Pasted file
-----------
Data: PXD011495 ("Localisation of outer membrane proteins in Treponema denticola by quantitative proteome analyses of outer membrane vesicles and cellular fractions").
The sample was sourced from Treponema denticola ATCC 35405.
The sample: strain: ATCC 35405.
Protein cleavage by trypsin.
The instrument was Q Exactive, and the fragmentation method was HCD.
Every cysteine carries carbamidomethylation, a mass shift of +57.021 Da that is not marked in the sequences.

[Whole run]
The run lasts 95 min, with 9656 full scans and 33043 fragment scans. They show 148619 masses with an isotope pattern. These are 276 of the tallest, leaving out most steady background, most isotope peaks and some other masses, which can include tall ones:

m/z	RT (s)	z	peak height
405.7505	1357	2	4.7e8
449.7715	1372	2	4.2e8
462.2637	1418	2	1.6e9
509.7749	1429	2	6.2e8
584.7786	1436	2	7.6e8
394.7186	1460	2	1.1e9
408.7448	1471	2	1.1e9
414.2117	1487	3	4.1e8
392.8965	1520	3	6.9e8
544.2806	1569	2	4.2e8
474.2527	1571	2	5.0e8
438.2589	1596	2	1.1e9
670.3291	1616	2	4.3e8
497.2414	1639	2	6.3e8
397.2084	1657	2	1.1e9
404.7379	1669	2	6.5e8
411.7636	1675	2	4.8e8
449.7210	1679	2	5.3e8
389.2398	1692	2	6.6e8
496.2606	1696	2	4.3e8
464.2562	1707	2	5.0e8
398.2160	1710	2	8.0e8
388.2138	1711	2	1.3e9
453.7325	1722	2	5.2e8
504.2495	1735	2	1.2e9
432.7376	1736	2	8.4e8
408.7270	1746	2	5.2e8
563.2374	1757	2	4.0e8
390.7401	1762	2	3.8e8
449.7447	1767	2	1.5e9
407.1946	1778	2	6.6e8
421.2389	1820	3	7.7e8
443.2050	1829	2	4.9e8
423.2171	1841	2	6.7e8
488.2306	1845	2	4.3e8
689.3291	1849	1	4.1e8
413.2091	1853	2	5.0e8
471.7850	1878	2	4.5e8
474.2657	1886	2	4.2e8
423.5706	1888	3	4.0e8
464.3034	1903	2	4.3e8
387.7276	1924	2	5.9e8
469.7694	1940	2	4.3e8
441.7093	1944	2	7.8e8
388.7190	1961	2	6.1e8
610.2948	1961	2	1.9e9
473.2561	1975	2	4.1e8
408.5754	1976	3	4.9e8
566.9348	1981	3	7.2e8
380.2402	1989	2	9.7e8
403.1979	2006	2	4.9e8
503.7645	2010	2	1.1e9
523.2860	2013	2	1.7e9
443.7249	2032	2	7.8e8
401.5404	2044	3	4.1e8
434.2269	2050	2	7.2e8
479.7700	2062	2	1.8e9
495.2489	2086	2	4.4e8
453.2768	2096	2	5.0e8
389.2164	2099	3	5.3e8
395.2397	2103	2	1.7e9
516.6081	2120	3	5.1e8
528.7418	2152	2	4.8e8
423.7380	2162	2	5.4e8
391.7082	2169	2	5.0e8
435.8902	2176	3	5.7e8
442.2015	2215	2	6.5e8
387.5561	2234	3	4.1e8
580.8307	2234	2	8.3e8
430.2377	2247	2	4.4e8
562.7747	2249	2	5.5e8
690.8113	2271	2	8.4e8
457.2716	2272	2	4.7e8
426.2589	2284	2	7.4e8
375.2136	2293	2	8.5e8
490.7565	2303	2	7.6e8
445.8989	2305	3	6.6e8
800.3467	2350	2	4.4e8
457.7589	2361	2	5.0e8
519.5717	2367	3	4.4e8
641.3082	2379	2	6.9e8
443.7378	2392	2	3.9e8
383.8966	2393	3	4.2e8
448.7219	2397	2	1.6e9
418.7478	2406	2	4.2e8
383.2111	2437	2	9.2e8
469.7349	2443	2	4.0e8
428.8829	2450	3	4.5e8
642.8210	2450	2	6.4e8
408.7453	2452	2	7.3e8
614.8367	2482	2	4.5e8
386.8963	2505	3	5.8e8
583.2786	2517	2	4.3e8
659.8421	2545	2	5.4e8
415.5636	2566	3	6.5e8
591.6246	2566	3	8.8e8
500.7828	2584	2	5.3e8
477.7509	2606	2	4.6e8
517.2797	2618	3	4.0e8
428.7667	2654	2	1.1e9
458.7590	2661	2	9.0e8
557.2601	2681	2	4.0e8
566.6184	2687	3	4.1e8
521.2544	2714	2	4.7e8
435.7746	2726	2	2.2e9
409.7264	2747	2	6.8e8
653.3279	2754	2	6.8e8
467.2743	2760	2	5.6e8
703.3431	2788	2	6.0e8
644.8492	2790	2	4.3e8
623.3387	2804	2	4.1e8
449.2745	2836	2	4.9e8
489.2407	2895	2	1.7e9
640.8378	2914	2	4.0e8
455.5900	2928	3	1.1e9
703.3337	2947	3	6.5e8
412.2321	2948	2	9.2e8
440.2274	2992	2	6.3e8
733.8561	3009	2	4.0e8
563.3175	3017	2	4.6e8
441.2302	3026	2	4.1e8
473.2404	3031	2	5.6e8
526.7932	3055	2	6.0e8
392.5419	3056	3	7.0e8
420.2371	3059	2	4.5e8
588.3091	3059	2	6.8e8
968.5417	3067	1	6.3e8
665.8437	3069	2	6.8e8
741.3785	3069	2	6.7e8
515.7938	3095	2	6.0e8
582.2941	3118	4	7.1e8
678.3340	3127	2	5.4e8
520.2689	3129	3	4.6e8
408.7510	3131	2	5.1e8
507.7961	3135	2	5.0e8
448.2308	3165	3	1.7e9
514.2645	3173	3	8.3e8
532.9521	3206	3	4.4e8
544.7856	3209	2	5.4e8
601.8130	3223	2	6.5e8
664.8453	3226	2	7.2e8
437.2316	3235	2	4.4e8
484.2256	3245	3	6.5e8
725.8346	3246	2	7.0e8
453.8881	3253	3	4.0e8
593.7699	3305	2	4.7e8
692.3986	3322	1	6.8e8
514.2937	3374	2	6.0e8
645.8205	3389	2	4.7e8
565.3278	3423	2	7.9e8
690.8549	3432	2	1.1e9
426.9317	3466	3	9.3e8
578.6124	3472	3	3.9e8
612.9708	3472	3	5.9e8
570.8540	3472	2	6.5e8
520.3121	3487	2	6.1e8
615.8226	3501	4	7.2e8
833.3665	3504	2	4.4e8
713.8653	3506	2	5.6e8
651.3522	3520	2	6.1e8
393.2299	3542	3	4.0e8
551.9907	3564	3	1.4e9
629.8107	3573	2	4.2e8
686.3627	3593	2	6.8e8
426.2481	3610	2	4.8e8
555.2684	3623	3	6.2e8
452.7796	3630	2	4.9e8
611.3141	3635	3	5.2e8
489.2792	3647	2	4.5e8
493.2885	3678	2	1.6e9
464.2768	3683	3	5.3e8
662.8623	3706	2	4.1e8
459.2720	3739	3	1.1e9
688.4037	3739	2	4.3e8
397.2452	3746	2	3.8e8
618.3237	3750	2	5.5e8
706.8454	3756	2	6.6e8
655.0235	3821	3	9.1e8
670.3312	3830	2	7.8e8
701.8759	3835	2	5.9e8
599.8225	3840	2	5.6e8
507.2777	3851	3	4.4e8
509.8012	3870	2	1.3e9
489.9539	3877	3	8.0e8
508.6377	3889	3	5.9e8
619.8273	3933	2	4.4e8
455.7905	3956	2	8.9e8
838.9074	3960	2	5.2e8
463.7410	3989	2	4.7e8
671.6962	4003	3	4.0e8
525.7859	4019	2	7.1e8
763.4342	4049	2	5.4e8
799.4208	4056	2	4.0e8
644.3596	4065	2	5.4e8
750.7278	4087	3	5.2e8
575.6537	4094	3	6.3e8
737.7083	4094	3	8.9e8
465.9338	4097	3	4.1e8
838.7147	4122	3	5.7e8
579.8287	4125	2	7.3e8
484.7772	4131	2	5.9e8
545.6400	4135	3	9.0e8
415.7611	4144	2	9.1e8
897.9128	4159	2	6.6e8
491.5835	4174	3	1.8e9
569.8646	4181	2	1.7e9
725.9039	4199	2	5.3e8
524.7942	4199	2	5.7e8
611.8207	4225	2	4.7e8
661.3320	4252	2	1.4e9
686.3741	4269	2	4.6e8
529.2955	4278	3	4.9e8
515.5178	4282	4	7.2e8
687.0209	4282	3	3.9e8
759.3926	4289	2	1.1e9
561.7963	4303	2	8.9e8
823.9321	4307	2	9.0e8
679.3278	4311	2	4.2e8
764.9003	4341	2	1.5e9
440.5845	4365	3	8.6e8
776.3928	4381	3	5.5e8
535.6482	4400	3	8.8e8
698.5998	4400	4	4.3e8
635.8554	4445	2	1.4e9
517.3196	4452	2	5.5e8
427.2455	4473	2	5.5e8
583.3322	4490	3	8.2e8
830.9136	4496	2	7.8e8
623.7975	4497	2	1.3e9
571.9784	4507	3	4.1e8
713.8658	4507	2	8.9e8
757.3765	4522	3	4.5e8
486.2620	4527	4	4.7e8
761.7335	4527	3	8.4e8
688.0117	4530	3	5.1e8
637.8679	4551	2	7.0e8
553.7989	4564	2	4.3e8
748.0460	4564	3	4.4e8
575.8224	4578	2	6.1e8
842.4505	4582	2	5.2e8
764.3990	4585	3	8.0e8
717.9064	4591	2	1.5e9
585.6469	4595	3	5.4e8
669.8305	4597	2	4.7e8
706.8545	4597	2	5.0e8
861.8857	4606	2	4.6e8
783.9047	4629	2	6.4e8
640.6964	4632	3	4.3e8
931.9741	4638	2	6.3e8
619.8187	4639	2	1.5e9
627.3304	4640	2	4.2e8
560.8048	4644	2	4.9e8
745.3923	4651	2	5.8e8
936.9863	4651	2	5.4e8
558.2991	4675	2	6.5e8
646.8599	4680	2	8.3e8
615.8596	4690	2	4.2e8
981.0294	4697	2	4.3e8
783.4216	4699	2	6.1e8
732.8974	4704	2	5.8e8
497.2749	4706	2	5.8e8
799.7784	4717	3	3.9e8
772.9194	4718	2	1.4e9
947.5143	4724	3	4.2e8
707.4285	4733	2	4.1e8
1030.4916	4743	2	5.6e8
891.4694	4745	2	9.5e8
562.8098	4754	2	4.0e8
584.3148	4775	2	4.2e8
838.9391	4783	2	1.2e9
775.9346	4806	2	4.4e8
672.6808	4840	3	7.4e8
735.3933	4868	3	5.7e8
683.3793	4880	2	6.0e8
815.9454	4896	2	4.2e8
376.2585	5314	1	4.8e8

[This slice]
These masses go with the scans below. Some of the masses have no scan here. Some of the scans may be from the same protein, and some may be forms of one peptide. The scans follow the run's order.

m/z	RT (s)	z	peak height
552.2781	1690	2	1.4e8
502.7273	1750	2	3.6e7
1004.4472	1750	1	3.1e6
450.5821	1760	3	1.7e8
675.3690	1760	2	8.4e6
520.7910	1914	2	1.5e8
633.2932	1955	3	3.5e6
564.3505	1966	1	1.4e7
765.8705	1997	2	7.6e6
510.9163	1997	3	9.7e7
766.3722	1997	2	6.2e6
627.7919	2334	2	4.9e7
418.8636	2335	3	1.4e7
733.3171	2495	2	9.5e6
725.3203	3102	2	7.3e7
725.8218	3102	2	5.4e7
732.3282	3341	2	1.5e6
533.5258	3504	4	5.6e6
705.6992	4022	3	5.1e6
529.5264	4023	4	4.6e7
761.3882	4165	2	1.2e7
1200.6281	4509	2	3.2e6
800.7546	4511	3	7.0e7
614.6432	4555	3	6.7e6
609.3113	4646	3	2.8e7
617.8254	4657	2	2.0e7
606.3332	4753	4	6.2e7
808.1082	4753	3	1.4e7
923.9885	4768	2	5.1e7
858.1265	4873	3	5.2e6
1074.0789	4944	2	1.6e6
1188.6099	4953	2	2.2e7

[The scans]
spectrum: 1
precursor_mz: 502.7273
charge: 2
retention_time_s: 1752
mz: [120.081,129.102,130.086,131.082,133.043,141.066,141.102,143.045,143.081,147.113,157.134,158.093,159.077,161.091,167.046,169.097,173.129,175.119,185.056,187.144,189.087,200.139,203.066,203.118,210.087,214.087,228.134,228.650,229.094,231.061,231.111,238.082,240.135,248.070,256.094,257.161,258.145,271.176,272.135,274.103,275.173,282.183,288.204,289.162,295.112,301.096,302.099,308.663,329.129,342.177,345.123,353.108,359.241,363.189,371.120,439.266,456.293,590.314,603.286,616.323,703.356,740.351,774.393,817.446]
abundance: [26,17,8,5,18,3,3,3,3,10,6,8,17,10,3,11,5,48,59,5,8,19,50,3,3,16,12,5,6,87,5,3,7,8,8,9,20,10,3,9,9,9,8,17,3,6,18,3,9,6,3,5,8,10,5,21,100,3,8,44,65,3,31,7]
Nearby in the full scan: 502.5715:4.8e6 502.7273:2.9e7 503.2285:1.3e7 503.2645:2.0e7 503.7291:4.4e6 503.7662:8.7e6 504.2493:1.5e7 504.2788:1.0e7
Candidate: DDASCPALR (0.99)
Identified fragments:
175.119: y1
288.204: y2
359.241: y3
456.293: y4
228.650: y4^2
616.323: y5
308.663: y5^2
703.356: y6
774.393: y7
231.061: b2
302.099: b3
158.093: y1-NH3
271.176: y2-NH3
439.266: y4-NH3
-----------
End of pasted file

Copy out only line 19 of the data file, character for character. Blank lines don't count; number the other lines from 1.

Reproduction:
544.2806	1569	2	4.2e8